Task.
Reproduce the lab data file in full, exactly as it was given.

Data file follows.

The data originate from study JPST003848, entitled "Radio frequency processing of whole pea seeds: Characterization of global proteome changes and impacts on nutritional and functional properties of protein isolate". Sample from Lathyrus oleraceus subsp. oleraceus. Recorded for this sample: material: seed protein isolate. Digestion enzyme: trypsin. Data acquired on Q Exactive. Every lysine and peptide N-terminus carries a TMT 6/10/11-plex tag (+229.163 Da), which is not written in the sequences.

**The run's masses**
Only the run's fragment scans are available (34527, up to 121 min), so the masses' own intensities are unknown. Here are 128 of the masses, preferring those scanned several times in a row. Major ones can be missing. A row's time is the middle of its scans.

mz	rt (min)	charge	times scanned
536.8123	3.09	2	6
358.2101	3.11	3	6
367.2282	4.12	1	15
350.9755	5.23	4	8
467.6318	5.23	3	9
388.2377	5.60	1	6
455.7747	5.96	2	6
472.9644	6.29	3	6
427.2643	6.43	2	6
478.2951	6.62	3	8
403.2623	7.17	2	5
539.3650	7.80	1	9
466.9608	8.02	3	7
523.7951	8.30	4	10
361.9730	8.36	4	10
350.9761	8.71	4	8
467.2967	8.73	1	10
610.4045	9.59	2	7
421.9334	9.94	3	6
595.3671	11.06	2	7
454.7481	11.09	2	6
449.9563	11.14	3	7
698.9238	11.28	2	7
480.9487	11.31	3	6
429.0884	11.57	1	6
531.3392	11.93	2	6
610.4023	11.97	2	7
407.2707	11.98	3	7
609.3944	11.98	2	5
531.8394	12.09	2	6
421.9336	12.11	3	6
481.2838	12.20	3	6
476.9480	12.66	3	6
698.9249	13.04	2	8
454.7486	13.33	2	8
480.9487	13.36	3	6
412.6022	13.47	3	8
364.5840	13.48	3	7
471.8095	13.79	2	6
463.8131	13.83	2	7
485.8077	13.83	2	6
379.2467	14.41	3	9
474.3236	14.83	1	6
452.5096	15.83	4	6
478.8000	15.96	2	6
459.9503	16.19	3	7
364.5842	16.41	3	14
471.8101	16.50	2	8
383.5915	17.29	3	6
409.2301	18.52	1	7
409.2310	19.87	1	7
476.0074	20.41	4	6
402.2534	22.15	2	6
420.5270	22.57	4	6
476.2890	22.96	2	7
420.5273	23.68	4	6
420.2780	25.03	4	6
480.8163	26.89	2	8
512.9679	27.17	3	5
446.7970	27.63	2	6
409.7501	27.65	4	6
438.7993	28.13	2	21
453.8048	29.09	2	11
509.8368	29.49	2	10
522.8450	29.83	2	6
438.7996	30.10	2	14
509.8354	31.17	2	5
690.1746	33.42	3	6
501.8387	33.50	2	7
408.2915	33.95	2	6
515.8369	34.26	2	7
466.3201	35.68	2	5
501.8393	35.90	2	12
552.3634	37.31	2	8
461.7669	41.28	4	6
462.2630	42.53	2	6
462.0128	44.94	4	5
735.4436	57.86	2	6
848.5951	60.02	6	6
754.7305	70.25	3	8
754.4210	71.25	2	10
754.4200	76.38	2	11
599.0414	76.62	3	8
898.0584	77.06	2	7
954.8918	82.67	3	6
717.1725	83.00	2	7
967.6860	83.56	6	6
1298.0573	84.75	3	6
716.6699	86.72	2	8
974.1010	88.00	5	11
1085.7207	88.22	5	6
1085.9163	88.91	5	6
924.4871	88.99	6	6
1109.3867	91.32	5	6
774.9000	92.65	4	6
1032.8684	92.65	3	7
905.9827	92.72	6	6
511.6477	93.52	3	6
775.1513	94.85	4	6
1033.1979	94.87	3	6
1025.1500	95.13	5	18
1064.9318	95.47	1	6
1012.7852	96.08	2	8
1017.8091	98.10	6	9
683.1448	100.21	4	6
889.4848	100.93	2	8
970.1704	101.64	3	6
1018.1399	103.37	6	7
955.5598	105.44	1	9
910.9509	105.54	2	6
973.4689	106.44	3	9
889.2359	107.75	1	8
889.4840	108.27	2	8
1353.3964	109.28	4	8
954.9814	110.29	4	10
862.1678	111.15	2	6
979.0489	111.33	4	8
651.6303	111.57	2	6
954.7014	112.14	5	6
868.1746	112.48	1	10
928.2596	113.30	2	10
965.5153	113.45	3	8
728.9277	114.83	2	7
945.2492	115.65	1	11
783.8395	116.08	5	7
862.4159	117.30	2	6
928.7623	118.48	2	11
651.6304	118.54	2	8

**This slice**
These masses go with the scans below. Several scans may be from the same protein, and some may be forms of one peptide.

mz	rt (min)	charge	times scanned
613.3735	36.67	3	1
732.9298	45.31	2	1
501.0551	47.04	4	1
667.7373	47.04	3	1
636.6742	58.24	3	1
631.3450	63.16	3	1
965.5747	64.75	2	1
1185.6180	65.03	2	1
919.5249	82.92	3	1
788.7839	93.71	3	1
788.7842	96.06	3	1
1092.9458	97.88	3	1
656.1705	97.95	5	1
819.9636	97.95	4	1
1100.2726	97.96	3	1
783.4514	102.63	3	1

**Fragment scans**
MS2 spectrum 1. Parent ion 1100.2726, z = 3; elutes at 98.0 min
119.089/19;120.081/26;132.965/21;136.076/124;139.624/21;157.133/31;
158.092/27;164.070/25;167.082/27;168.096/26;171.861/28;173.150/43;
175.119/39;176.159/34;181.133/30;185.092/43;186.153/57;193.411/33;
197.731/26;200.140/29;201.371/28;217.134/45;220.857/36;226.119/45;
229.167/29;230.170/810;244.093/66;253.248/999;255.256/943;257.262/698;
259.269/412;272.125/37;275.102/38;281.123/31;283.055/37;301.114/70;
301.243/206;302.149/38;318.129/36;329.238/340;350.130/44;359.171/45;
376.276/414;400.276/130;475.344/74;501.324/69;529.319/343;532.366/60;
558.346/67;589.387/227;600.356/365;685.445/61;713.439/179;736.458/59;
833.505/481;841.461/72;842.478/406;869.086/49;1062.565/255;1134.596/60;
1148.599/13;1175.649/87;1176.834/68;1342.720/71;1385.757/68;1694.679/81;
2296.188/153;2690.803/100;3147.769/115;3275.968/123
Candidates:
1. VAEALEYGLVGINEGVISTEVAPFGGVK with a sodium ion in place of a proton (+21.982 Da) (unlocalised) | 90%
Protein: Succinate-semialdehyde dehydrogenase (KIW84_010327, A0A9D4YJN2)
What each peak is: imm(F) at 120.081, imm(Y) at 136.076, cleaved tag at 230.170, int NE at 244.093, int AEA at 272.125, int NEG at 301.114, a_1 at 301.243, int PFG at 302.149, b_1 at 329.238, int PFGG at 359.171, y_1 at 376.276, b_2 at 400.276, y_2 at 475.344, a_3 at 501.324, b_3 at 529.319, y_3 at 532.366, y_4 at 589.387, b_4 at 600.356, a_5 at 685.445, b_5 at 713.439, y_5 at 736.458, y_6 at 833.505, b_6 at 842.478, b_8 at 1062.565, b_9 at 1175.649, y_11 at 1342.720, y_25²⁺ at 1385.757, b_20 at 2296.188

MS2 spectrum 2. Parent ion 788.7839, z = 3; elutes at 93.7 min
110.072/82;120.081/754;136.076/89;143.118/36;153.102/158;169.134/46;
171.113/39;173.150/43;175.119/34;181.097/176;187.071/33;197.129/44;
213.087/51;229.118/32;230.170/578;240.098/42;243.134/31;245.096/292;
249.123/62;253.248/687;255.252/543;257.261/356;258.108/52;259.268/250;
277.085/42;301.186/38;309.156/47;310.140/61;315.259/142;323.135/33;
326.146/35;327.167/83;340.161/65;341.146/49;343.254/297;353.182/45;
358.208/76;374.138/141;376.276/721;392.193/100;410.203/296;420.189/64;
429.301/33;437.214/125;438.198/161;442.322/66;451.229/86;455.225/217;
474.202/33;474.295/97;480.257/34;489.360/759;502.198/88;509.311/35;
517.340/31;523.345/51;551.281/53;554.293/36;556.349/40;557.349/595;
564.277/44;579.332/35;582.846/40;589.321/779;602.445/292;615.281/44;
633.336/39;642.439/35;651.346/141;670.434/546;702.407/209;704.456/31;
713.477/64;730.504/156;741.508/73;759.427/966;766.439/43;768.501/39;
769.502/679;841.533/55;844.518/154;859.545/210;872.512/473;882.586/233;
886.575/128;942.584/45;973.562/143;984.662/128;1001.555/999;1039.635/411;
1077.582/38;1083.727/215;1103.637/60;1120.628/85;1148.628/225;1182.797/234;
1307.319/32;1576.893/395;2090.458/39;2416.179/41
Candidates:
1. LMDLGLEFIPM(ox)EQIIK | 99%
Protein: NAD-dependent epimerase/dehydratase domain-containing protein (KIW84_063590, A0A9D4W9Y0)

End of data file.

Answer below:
The data originate from study JPST003848, entitled "Radio frequency processing of whole pea seeds: Characterization of global proteome changes and impacts on nutritional and functional properties of protein isolate". Sample from Lathyrus oleraceus subsp. oleraceus. Recorded for this sample: material: seed protein isolate. Digestion enzyme: trypsin. Data acquired on Q Exactive. Every lysine and peptide N-terminus carries a TMT 6/10/11-plex tag (+229.163 Da), which is not written in the sequences.

**The run's masses**
Only the run's fragment scans are available (34527, up to 121 min), so the masses' own intensities are unknown. Here are 128 of the masses, preferring those scanned several times in a row. Major ones can be missing. A row's time is the middle of its scans.

mz	rt (min)	charge	times scanned
536.8123	3.09	2	6
358.2101	3.11	3	6
367.2282	4.12	1	15
350.9755	5.23	4	8
467.6318	5.23	3	9
388.2377	5.60	1	6
455.7747	5.96	2	6
472.9644	6.29	3	6
427.2643	6.43	2	6
478.2951	6.62	3	8
403.2623	7.17	2	5
539.3650	7.80	1	9
466.9608	8.02	3	7
523.7951	8.30	4	10
361.9730	8.36	4	10
350.9761	8.71	4	8
467.2967	8.73	1	10
610.4045	9.59	2	7
421.9334	9.94	3	6
595.3671	11.06	2	7
454.7481	11.09	2	6
449.9563	11.14	3	7
698.9238	11.28	2	7
480.9487	11.31	3	6
429.0884	11.57	1	6
531.3392	11.93	2	6
610.4023	11.97	2	7
407.2707	11.98	3	7
609.3944	11.98	2	5
531.8394	12.09	2	6
421.9336	12.11	3	6
481.2838	12.20	3	6
476.9480	12.66	3	6
698.9249	13.04	2	8
454.7486	13.33	2	8
480.9487	13.36	3	6
412.6022	13.47	3	8
364.5840	13.48	3	7
471.8095	13.79	2	6
463.8131	13.83	2	7
485.8077	13.83	2	6
379.2467	14.41	3	9
474.3236	14.83	1	6
452.5096	15.83	4	6
478.8000	15.96	2	6
459.9503	16.19	3	7
364.5842	16.41	3	14
471.8101	16.50	2	8
383.5915	17.29	3	6
409.2301	18.52	1	7
409.2310	19.87	1	7
476.0074	20.41	4	6
402.2534	22.15	2	6
420.5270	22.57	4	6
476.2890	22.96	2	7
420.5273	23.68	4	6
420.2780	25.03	4	6
480.8163	26.89	2	8
512.9679	27.17	3	5
446.7970	27.63	2	6
409.7501	27.65	4	6
438.7993	28.13	2	21
453.8048	29.09	2	11
509.8368	29.49	2	10
522.8450	29.83	2	6
438.7996	30.10	2	14
509.8354	31.17	2	5
690.1746	33.42	3	6
501.8387	33.50	2	7
408.2915	33.95	2	6
515.8369	34.26	2	7
466.3201	35.68	2	5
501.8393	35.90	2	12
552.3634	37.31	2	8
461.7669	41.28	4	6
462.2630	42.53	2	6
462.0128	44.94	4	5
735.4436	57.86	2	6
848.5951	60.02	6	6
754.7305	70.25	3	8
754.4210	71.25	2	10
754.4200	76.38	2	11
599.0414	76.62	3	8
898.0584	77.06	2	7
954.8918	82.67	3	6
717.1725	83.00	2	7
967.6860	83.56	6	6
1298.0573	84.75	3	6
716.6699	86.72	2	8
974.1010	88.00	5	11
1085.7207	88.22	5	6
1085.9163	88.91	5	6
924.4871	88.99	6	6
1109.3867	91.32	5	6
774.9000	92.65	4	6
1032.8684	92.65	3	7
905.9827	92.72	6	6
511.6477	93.52	3	6
775.1513	94.85	4	6
1033.1979	94.87	3	6
1025.1500	95.13	5	18
1064.9318	95.47	1	6
1012.7852	96.08	2	8
1017.8091	98.10	6	9
683.1448	100.21	4	6
889.4848	100.93	2	8
970.1704	101.64	3	6
1018.1399	103.37	6	7
955.5598	105.44	1	9
910.9509	105.54	2	6
973.4689	106.44	3	9
889.2359	107.75	1	8
889.4840	108.27	2	8
1353.3964	109.28	4	8
954.9814	110.29	4	10
862.1678	111.15	2	6
979.0489	111.33	4	8
651.6303	111.57	2	6
954.7014	112.14	5	6
868.1746	112.48	1	10
928.2596	113.30	2	10
965.5153	113.45	3	8
728.9277	114.83	2	7
945.2492	115.65	1	11
783.8395	116.08	5	7
862.4159	117.30	2	6
928.7623	118.48	2	11
651.6304	118.54	2	8

**This slice**
These masses go with the scans below. Several scans may be from the same protein, and some may be forms of one peptide.

mz	rt (min)	charge	times scanned
613.3735	36.67	3	1
732.9298	45.31	2	1
501.0551	47.04	4	1
667.7373	47.04	3	1
636.6742	58.24	3	1
631.3450	63.16	3	1
965.5747	64.75	2	1
1185.6180	65.03	2	1
919.5249	82.92	3	1
788.7839	93.71	3	1
788.7842	96.06	3	1
1092.9458	97.88	3	1
656.1705	97.95	5	1
819.9636	97.95	4	1
1100.2726	97.96	3	1
783.4514	102.63	3	1

**Fragment scans**
MS2 spectrum 1. Parent ion 1100.2726, z = 3; elutes at 98.0 min
119.089/19;120.081/26;132.965/21;136.076/124;139.624/21;157.133/31;
158.092/27;164.070/25;167.082/27;168.096/26;171.861/28;173.150/43;
175.119/39;176.159/34;181.133/30;185.092/43;186.153/57;193.411/33;
197.731/26;200.140/29;201.371/28;217.134/45;220.857/36;226.119/45;
229.167/29;230.170/810;244.093/66;253.248/999;255.256/943;257.262/698;
259.269/412;272.125/37;275.102/38;281.123/31;283.055/37;301.114/70;
301.243/206;302.149/38;318.129/36;329.238/340;350.130/44;359.171/45;
376.276/414;400.276/130;475.344/74;501.324/69;529.319/343;532.366/60;
558.346/67;589.387/227;600.356/365;685.445/61;713.439/179;736.458/59;
833.505/481;841.461/72;842.478/406;869.086/49;1062.565/255;1134.596/60;
1148.599/13;1175.649/87;1176.834/68;1342.720/71;1385.757/68;1694.679/81;
2296.188/153;2690.803/100;3147.769/115;3275.968/123
Candidates:
1. VAEALEYGLVGINEGVISTEVAPFGGVK with a sodium ion in place of a proton (+21.982 Da) (unlocalised) | 90%
Protein: Succinate-semialdehyde dehydrogenase (KIW84_010327, A0A9D4YJN2)
What each peak is: imm(F) at 120.081, imm(Y) at 136.076, cleaved tag at 230.170, int NE at 244.093, int AEA at 272.125, int NEG at 301.114, a_1 at 301.243, int PFG at 302.149, b_1 at 329.238, int PFGG at 359.171, y_1 at 376.276, b_2 at 400.276, y_2 at 475.344, a_3 at 501.324, b_3 at 529.319, y_3 at 532.366, y_4 at 589.387, b_4 at 600.356, a_5 at 685.445, b_5 at 713.439, y_5 at 736.458, y_6 at 833.505, b_6 at 842.478, b_8 at 1062.565, b_9 at 1175.649, y_11 at 1342.720, y_25²⁺ at 1385.757, b_20 at 2296.188

MS2 spectrum 2. Parent ion 788.7839, z = 3; elutes at 93.7 min
110.072/82;120.081/754;136.076/89;143.118/36;153.102/158;169.134/46;
171.113/39;173.150/43;175.119/34;181.097/176;187.071/33;197.129/44;
213.087/51;229.118/32;230.170/578;240.098/42;243.134/31;245.096/292;
249.123/62;253.248/687;255.252/543;257.261/356;258.108/52;259.268/250;
277.085/42;301.186/38;309.156/47;310.140/61;315.259/142;323.135/33;
326.146/35;327.167/83;340.161/65;341.146/49;343.254/297;353.182/45;
358.208/76;374.138/141;376.276/721;392.193/100;410.203/296;420.189/64;
429.301/33;437.214/125;438.198/161;442.322/66;451.229/86;455.225/217;
474.202/33;474.295/97;480.257/34;489.360/759;502.198/88;509.311/35;
517.340/31;523.345/51;551.281/53;554.293/36;556.349/40;557.349/595;
564.277/44;579.332/35;582.846/40;589.321/779;602.445/292;615.281/44;
633.336/39;642.439/35;651.346/141;670.434/546;702.407/209;704.456/31;
713.477/64;730.504/156;741.508/73;759.427/966;766.439/43;768.501/39;
769.502/679;841.533/55;844.518/154;859.545/210;872.512/473;882.586/233;
886.575/128;942.584/45;973.562/143;984.662/128;1001.555/999;1039.635/411;
1077.582/38;1083.727/215;1103.637/60;1120.628/85;1148.628/225;1182.797/234;
1307.319/32;1576.893/395;2090.458/39;2416.179/41
Candidates:
1. LMDLGLEFIPM(ox)EQIIK | 99%
Protein: NAD-dependent epimerase/dehydratase domain-containing protein (KIW84_063590, A0A9D4W9Y0)